“Xin-xin,” sometimes spelled Xinxin or Hsin-hsin, is most commonly translated by English writers as “Faith” or “Trust,” but also as “Believing,” “Confidence,” or even “Truth-telling.”  The root word xin has an exhiliarating potpourri of meanings, detailed by the imprisoned Chinese scholar and dissident Hu Shigen (whose story we will profile later on TTV). Hu himself explains:

An American student asked me, “Teacher, what does ‘Xin’ mean?”
I shot a look at “Xin,” and answered with a easy smile:
“It’s just your word letter in English. The left side is a person, and the right side is the character ‘speak,’ so combined it means ‘a person speaks.’ Writing a letter, of course, is speaking with a pen on paper.”

In other words, xin means “epistle.” But Hu goes on to tell his increasingly-baffled student that xin also can mean “believe” (as in, “I don’t believe you”) as well as “religious faith.” And it has at least four more meanings, Hu adds: “One is in the sense of ‘signal’ and ‘information;’ another is in the sense of a creed; the third trustworthiness, credit – both of course related to trust; and last, as it’s used in the phrases ‘wag one’s tongue too freely,’ ‘pick up something easily and casually,’ ‘walk aimlessly,’ ‘write at will’ – all of which mean roughly ‘do as you like.’ ” Hu finishes by saying that Xin-xin, in turn, could be translated into English as “Confidence.”

So, a word whose root has connotations of “writing,” (with an implication that if we write something, we must believe it), but also notions of “belief” and “confidence.” All of these meanings shine forth from the story of Lewis. How did a man who as a youth denied the existence of God, wind up one of greatest 20th century fantasy authors and lay apologists for Christianity?

I find a lot to like about C.S. Lewis, born to English parents in Northern Ireland. When he was four years old, his dog Jacksie was killed by a car, and C.S. announced to everyone that he was taking his dog’s name--and was known to his family as “Jack” forever after. (As a dog person, I confess, right there, he’s won me over!) As a child, Lewis loved stories of animals, especially Beatrix Potter’s Peter Rabbit stories. Later, as an early teen, he read the Icelandic sagas and stories of Northern heroes, which he felt revealed the beauty of nature. (Sounds like a primitive Neopagan to me! And if he’d been born 50 years later, who knows?...)  

After going off to Oxford, he then entered World War I. He survived, but buried one of his best friends, Paddy Moore, whose family Lewis looked after from then on. After Paddy’s death, Lewis began his long, slow crawl back to religious Faith, and eventually to Christianity per se. Two major events propelled Lewis along this path. First, he encountered the writing of 19th century Scottish fantasist George MacDonald (whose story The Golden Key, by the way, served as the structural myth for this year’s California Witchcamp). He also became friends with J.R.R. Tolkien, who shared his delight in the old stories of Scandinavia. Exchanges with Tolkien played a role in Lewis’ return to Belief, first to simple theism, and then, as he approached 30, to formal Christianity.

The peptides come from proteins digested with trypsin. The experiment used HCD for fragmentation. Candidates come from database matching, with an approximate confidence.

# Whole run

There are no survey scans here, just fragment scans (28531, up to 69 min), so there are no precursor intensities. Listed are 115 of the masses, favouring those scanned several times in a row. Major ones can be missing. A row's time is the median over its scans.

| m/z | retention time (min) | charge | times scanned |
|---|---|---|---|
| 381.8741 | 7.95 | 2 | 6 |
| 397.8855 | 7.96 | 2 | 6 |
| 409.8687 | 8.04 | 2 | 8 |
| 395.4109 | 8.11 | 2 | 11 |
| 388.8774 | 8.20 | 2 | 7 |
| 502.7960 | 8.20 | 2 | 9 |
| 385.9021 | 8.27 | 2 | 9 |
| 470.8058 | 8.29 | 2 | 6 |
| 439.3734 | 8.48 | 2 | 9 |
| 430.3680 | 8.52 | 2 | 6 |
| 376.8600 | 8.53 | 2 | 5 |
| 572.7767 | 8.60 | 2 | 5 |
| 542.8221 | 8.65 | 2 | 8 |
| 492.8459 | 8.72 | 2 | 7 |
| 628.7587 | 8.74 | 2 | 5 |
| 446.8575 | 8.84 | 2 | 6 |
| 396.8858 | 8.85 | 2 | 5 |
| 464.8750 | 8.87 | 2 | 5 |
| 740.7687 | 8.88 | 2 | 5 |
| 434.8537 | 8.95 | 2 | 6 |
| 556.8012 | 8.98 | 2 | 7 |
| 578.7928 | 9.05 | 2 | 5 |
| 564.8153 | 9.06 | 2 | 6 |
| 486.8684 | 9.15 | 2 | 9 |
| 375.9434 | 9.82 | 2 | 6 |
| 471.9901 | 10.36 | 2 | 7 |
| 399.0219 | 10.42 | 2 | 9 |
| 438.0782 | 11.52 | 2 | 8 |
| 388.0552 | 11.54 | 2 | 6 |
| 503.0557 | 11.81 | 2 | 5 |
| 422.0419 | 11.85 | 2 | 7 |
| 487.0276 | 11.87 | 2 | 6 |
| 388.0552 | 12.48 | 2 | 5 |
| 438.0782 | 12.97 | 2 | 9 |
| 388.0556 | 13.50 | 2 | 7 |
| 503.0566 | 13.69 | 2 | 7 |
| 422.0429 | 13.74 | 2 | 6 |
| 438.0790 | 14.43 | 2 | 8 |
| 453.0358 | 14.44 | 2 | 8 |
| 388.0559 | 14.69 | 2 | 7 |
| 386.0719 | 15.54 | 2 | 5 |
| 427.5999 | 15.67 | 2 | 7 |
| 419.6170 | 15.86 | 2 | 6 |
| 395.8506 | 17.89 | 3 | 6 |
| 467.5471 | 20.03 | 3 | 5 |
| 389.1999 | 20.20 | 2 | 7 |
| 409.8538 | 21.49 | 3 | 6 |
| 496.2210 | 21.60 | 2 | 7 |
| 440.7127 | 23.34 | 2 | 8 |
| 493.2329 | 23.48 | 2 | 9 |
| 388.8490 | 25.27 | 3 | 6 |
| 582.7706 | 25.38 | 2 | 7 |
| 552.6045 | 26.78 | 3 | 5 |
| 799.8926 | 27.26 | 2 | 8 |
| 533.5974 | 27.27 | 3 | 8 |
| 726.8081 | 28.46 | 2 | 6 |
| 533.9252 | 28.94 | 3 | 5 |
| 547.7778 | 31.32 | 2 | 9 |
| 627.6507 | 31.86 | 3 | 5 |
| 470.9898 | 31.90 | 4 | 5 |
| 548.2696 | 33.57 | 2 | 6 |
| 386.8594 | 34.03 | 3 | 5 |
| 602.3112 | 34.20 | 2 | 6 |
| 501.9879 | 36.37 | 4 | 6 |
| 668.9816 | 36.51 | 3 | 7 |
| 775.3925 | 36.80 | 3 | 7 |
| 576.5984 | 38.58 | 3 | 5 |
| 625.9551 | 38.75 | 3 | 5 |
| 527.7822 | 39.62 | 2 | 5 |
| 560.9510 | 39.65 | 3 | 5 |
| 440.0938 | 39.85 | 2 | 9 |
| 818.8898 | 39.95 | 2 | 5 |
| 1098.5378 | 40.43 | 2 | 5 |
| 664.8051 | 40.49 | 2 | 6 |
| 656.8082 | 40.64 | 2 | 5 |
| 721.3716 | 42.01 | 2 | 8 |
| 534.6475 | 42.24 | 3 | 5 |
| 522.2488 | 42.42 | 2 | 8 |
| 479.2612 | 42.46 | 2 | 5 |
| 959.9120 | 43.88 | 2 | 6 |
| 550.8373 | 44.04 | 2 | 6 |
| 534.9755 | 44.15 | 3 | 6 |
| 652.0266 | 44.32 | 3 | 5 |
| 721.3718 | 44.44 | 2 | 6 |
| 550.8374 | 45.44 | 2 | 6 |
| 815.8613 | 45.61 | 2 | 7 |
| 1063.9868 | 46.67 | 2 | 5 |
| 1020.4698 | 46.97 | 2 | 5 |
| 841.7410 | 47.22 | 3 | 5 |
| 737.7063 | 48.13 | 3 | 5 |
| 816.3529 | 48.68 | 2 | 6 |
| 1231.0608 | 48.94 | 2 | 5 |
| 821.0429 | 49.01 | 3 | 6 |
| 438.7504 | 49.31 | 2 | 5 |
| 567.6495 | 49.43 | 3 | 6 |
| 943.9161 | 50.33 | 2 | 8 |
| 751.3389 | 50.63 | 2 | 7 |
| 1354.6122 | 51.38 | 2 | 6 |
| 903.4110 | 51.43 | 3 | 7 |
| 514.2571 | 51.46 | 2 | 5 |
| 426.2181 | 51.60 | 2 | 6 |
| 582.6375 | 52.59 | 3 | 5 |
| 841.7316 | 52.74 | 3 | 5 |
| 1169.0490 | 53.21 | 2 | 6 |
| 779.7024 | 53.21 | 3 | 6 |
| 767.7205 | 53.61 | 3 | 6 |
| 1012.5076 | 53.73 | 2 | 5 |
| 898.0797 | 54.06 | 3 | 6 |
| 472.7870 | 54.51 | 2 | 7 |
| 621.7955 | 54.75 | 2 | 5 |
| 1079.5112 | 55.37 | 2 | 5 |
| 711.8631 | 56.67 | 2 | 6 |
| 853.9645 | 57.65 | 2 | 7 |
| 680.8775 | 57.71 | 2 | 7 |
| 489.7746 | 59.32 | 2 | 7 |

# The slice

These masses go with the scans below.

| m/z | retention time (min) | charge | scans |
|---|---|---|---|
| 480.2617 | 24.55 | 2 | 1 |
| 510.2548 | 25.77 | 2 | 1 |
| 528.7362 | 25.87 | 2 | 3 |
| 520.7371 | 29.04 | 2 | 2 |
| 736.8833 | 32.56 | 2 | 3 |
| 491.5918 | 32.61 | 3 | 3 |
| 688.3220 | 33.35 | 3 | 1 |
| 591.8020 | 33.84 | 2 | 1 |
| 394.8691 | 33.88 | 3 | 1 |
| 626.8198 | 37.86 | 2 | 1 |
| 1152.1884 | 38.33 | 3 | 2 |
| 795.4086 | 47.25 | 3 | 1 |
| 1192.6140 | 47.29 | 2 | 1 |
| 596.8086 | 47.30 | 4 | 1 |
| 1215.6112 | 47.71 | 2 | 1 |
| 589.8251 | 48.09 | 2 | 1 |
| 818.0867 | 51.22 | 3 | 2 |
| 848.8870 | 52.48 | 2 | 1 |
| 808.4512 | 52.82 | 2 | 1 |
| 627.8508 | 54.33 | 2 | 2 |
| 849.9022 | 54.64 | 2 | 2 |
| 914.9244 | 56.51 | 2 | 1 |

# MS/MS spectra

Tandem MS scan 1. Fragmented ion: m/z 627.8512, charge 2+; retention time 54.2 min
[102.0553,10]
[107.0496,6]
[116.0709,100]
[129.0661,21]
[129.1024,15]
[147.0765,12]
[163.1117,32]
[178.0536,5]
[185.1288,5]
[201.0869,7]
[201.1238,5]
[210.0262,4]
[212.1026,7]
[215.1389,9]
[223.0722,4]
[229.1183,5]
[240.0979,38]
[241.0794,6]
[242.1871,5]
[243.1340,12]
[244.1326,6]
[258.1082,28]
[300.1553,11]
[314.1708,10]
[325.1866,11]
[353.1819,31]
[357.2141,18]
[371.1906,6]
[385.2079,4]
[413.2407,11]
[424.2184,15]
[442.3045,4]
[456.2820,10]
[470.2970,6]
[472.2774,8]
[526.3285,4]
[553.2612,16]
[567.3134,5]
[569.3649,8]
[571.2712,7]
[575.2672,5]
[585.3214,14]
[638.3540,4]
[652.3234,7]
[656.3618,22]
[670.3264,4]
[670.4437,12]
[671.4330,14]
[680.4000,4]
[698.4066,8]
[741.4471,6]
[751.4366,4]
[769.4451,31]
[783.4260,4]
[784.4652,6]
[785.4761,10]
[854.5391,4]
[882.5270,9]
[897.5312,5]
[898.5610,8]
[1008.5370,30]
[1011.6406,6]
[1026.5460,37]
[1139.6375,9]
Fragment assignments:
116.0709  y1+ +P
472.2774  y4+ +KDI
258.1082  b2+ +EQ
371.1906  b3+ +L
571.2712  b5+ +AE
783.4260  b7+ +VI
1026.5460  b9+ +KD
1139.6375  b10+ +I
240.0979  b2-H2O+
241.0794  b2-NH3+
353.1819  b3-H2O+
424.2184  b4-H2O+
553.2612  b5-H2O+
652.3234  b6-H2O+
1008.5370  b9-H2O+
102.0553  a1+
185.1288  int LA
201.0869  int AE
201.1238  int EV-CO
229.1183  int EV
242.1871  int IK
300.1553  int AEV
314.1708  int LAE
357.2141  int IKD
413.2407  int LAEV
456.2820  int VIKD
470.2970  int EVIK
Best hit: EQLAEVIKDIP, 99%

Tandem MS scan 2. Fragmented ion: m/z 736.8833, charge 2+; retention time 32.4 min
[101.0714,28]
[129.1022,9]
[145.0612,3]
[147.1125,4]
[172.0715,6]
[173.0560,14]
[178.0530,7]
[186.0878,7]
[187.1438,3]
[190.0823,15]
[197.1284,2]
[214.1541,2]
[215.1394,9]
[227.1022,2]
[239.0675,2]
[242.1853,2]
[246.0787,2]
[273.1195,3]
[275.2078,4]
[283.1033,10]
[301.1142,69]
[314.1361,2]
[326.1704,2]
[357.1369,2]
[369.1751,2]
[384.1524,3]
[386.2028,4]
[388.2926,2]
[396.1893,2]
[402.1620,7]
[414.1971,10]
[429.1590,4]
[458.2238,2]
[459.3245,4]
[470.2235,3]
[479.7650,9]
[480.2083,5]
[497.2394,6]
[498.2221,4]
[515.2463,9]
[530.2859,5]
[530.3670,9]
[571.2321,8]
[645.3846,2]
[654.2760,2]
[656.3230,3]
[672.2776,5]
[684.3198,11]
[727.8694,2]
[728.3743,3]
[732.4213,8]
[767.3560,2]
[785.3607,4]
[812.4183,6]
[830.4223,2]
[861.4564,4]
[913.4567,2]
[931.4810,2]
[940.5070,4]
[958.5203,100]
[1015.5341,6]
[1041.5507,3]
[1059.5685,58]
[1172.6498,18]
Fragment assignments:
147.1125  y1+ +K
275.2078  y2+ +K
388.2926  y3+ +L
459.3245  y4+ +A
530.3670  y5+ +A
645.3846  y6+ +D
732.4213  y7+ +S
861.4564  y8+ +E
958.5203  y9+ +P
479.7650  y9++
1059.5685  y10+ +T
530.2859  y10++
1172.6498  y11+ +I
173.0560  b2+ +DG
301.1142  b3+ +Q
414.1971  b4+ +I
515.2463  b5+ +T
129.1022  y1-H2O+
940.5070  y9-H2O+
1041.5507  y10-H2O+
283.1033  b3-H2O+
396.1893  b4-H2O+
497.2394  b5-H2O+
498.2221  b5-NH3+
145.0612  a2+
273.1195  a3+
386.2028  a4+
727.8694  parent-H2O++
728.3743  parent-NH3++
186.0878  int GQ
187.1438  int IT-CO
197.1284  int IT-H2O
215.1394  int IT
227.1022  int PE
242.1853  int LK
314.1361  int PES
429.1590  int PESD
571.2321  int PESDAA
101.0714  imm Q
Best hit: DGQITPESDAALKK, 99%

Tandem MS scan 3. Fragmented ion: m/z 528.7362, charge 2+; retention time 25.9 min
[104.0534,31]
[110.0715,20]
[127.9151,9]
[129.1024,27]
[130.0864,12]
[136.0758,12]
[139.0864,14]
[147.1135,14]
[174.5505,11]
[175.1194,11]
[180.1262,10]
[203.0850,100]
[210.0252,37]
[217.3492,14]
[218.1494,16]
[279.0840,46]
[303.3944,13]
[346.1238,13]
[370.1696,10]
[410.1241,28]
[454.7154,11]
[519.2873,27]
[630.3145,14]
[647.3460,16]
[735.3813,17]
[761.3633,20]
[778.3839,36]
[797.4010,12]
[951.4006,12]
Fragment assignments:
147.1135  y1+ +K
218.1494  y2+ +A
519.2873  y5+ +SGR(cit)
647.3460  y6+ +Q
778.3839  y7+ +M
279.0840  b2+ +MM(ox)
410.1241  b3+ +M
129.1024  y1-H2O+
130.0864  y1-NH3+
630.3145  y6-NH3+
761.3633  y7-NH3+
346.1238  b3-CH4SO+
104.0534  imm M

When I asked my twin, Kael, which of Lewis’ books best related to the virtue of Xin-xin, he cited The Great Divorce. In this semi-autobiographical story, modeled after Dante’s Divine Comedy, a young man, who has committed suicide over a badly-ended love affair, travels by bus through a grey city that is an obvious metaphor for Hell. He and his companions meet the spirits of people they knew in life, who explain it is possible to leave the grey city for Heaven--a much brighter, joyful, and more substantial place. Despite the Hope of exit, most of the passengers give transparently self-deceptive excuses as to why they cannot leave the grey city.   

As Kael explained it, “The point of The Great Divorce is that people remain in Hell because they choose not to embrace Truth. Their fear keeps them prisoner.”

Which, for any Seeker on the path--be they Christian, Buddhist, Witch, or Humanist--sums up the task before us.

As a student of the virtues, I find Lewis interesting for his Belief that in Nature one can find laws of morality--which he perceives as echoes of Divine Intent. As Kathryn Lindskoog and G. F. Ellwood explain in an essay about Lewis,

Natural Law shows that the Being behind the universe is intensely interested in fair play, unselfishness, courage, good faith, honesty and truthfulness. However... Natural law obliges us to do the straight thing regardless of the pain, danger or difficulty involved. Natural Law is hard.

No one doing the hard work of their path could quibble with this; the path to Self-Knowledge seems at once simple and yet almost impossible. Facing our Truth can be more frightening than facing a Lion.

Speaking of which: Some Pagans dislike Lewis’ Narnia stories for being what they see as thinly-veiled Christian catechisms that demonize Witches (the main villain in the stories being Jadis, the White Witch). But it’s more complicated than this. Narnia, in fact, contains loads of Pagan Gods and Goddesses, including Bacchus, Pomona, and Silenus; many Dryads, Naiads, Nymphs; a very impressive River God; and the Gods of a hostile country neighboring Narnia, Calormen. In The Four Loves, which I am reading now, Lewis implies that such entities are in constant communion with the Divine, and so are expressions of such. (Putting on my Buddhist hat--colored yellow, since I’m Gelugpa-- I’d say this jibes with Tibetan Buddhist cosmology, which accepts the existence many Gods and Goddesses but points out that Karma, like gravity, rules them all.)